Psalms 7 Commentary

Psalm 7 Against Cush, a Benjaminite

During the reign of Saul, David won much fame for himself. Saul became jealous and attempted to murder David. When David escaped, Saul pursued him cruelly, being urged on by a group of zealous courtiers (probably from Saul’s tribe of Benjamin), who accused David of plotting to overthrow the king (1 Sam 18:22-26; 22:7; 24:9; 26:19; cf. 2 Sam 16:5; 20:1).

The time was one of considerable suffering and temptation for David, but he remained guiltless throughout. He refused to do anything against Saul, whom he still acknowledged as God’s anointed king. All he wanted was to save his own life (1 Sam 20:1; 24:11; 26:9). Cush, the Benjaminite against whom David wrote this psalm, was probably one of those who falsely accused David and urged Saul to destroy him.

Unjustly pursued by fierce enemies, David turns to God for protection (1-2). In a strongly worded statement he boldly declares his innocence (3-5). He appeals to the judge of heaven and earth also to declare his innocence, and in addition to condemn his enemies (6-9). David’s confidence is that God always acts justly (10-11). Therefore, those who are evil should turn from their sin, otherwise they will be overtaken by God’s judgment (12-13).

Since evil deeds sooner or later bring about the downfall of those who practise them, David need have no fear of his enemies. His confidence in God’s overruling justice strengthens him in his present distress (14-17).

Curses on the wicked

The psalmists frequently request God to destroy the wicked without mercy (e.g. Ps 7:6; 35:8; 139:19). This appears at first to be a display of hate and revenge that should have no place in the hearts of God’s people. Before considering this matter, we should, in fairness to the psalmists, note that the curses and punishments they spoke of were in keeping with the legal penalties and methods of warfare of their day. The Christian today may rightly hesitate to use such language (cf. Ps 58:6; 109:6-15; 137:9).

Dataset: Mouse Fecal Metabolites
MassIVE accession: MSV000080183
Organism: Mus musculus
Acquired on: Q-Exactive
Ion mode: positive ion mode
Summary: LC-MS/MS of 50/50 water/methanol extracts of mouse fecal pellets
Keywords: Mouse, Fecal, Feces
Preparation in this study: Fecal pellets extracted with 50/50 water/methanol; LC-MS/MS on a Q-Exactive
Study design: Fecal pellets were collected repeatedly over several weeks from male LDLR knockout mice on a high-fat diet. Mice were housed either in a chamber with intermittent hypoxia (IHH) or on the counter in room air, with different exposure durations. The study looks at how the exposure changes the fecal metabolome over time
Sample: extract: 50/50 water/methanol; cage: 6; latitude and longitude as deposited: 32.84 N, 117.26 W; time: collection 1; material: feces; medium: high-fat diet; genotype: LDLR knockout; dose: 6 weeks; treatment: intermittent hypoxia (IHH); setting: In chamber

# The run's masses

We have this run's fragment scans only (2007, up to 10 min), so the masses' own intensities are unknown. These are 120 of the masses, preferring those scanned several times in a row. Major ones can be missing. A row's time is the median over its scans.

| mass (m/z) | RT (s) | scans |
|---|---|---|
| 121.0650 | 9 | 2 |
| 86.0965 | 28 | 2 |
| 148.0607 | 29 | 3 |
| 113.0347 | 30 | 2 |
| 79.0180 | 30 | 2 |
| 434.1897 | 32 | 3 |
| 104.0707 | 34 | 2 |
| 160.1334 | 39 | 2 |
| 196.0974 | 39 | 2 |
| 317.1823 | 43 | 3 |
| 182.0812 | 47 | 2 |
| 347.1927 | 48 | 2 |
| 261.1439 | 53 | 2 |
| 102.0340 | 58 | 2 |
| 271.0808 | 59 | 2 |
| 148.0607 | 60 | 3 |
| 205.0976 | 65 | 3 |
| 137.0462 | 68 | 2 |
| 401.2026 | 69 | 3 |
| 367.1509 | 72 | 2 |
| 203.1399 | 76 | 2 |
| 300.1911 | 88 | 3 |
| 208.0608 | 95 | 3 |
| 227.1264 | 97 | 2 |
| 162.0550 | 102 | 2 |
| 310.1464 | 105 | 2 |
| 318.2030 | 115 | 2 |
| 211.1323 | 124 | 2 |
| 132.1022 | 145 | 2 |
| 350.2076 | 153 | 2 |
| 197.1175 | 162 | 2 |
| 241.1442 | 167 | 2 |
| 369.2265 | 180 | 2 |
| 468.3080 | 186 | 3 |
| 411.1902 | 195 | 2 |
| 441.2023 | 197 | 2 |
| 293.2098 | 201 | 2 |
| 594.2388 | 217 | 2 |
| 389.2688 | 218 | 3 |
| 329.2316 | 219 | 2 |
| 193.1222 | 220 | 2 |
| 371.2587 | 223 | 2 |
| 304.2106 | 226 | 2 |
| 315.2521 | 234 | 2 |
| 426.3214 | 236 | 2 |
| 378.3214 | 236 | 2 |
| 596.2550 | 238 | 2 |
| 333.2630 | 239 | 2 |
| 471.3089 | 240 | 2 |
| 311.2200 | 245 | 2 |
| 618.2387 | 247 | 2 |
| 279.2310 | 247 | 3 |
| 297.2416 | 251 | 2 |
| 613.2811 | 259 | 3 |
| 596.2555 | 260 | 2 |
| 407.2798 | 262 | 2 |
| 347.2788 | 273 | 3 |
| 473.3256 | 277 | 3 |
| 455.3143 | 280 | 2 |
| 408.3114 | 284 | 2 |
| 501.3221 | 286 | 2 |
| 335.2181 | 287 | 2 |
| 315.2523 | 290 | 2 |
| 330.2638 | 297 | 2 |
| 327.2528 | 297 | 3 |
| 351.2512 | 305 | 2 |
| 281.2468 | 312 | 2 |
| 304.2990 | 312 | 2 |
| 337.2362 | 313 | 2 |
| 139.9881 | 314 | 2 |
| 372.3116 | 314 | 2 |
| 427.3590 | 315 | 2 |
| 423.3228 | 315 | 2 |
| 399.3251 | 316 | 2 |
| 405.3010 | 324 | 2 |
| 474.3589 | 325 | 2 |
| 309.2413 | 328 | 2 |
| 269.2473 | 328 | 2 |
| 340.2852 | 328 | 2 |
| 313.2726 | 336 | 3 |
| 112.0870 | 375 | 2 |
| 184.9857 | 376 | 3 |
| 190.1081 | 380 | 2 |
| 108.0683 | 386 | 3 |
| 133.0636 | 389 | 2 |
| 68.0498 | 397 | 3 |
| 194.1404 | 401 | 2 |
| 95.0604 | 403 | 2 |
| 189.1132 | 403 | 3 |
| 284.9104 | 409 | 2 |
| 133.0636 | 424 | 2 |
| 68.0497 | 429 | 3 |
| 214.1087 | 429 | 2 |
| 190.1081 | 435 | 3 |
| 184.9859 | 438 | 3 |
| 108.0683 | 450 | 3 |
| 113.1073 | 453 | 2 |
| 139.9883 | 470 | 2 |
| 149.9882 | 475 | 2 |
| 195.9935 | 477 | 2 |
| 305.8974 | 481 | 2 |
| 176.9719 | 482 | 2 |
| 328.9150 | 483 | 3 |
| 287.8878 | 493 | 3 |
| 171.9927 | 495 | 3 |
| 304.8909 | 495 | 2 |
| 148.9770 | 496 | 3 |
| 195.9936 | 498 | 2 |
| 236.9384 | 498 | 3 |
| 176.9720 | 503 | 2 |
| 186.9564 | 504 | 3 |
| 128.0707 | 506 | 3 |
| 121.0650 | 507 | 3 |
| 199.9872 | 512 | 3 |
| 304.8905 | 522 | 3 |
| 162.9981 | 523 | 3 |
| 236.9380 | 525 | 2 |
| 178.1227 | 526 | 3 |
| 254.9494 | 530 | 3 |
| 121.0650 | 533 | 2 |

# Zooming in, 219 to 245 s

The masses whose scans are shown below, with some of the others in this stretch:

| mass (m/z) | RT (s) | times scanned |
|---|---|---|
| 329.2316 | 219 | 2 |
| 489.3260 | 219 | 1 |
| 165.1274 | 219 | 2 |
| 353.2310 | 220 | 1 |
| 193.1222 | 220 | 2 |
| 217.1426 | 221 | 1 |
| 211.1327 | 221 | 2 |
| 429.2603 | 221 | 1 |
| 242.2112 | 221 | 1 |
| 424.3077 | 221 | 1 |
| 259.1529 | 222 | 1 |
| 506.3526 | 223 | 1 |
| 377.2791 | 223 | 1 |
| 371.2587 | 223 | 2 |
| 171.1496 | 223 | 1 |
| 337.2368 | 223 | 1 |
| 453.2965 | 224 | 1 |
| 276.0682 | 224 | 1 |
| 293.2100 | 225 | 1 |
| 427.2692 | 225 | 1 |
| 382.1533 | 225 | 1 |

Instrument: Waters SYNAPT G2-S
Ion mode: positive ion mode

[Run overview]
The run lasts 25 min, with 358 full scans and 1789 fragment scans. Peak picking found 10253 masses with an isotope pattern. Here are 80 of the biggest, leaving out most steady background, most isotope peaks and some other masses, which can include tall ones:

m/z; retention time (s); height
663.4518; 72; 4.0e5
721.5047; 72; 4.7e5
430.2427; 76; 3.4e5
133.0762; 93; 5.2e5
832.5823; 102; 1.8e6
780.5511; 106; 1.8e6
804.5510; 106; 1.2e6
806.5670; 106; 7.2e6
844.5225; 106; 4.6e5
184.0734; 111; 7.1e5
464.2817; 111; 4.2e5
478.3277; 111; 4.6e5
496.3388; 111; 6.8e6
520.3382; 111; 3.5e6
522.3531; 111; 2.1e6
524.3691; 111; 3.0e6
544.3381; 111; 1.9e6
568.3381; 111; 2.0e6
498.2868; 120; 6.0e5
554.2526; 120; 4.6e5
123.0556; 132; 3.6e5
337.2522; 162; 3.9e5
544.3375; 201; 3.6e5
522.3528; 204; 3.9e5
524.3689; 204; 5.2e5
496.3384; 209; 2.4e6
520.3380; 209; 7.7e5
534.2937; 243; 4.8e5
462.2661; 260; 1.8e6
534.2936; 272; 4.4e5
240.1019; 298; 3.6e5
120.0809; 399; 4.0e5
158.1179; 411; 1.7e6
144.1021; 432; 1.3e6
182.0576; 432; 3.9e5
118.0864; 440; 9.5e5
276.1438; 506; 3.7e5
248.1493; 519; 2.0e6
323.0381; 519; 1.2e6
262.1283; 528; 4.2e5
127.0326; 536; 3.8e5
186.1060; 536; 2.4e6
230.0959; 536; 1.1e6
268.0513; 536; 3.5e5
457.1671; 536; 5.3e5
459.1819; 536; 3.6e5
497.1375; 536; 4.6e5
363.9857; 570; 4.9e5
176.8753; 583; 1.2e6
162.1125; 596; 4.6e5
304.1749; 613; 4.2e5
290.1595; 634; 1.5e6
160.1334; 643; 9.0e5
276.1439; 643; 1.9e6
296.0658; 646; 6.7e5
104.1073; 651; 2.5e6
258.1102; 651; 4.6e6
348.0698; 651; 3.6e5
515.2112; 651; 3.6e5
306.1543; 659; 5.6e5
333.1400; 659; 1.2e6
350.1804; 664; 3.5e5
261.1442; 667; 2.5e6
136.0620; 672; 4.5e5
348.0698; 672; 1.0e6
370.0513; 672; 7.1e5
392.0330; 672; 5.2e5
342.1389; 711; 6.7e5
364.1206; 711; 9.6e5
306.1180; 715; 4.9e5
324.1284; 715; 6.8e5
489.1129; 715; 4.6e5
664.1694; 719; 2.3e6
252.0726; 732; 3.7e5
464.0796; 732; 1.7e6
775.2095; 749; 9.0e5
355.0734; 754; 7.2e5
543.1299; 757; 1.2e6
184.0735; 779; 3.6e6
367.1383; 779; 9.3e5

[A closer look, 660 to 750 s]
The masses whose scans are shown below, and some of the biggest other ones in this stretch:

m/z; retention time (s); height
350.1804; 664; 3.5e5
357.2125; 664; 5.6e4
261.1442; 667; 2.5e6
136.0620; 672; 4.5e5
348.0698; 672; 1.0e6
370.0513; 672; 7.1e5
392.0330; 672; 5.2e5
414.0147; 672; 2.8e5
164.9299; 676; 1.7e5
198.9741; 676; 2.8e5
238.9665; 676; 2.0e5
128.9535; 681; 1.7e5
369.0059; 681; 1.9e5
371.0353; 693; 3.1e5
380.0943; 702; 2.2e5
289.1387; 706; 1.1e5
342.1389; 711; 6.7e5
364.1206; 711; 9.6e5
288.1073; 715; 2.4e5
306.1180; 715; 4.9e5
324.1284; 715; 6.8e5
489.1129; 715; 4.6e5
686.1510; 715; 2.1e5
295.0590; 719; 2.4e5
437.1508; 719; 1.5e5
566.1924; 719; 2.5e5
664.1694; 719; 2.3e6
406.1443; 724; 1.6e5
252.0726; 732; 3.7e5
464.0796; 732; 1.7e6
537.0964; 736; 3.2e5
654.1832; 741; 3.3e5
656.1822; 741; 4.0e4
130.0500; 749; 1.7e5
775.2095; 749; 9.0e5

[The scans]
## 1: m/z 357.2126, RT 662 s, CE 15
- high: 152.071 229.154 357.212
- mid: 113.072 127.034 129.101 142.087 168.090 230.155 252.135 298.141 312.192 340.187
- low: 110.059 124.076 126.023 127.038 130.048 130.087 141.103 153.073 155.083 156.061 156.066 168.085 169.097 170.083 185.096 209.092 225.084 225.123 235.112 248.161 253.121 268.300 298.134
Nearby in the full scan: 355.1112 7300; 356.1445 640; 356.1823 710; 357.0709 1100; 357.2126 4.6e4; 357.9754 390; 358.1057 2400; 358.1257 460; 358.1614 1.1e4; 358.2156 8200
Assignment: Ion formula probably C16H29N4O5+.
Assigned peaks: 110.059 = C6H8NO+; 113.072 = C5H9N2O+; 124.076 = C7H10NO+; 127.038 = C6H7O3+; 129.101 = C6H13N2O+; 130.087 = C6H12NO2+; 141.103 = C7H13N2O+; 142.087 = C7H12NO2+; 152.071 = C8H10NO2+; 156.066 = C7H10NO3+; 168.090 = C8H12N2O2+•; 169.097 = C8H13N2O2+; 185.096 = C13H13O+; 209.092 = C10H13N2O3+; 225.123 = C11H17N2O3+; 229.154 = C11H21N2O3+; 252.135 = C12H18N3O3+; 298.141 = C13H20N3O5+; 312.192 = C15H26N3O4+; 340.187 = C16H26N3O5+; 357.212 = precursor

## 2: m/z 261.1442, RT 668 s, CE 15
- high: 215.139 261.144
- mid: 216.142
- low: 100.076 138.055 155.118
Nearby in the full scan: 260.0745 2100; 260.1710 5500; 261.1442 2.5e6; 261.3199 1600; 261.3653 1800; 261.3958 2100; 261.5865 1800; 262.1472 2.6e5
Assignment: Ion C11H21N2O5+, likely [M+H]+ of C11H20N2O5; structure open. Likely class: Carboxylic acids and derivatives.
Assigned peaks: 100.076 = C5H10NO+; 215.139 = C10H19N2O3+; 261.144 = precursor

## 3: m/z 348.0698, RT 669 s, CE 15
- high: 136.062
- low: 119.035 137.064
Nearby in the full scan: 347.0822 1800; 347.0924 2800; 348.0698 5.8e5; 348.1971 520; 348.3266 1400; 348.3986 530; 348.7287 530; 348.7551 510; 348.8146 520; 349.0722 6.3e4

However, the reason the psalmists called for divine punishment was not necessarily that they wanted personal revenge. This is seen in Psalm 7:3-6, where the psalmist, before praying down divine judgment, emphasizes that he has no desire to return evil for evil personally. The psalmists’ overwhelming desire was to see God’s standards of righteousness established. In fact, it often seems that, in regard to righteousness, they knew God better than we do. For this reason sin appeared worse to them than it does


to us. They saw sin as God sees it and hated evil as God hates it (Ps 139:21-22). They knew that wicked people had to be punished according to their wickedness (Ps 109:16-19).

Cursing in ancient times was not a burst of bad language arising out of a fit of temper or hatred. It was an announcement that people believed could release powerful forces against the evildoer. The psalmists feel something of the divine anger against sin as they call on God to punish the evildoers with the sorrows that they intended to bring upon the innocent (Ps 109:17; cf. Rom 12:9,19; Eph 4:26).

It should also be remembered that the ancient Israelites lived in the era before Jesus Christ came and revealed God’s purposes more fully. They did not have the fuller understanding that Christians have of a future judgment bringing rewards and punishments. For them righteousness was to be rewarded and wickedness punished in this life; and one could not occur without the other. If God was going to establish righteousness on the earth, this would mean punishing the wicked. If he was to deliver his people, this would mean overthrowing their foes.

The psalmists may not have had as clear an understanding as Christians have of the vastness of God’s grace, because the world-changing events of Christ’s life, death and resurrection had not yet taken place. But they were realistic enough to see that most people would not repent. The principle behind their attacks on their enemies was this: ‘God is a righteous judge . . . If people do not change their ways, God will sharpen his sword’ (Ps 7:11-12; cf. 2 Thess 1:6).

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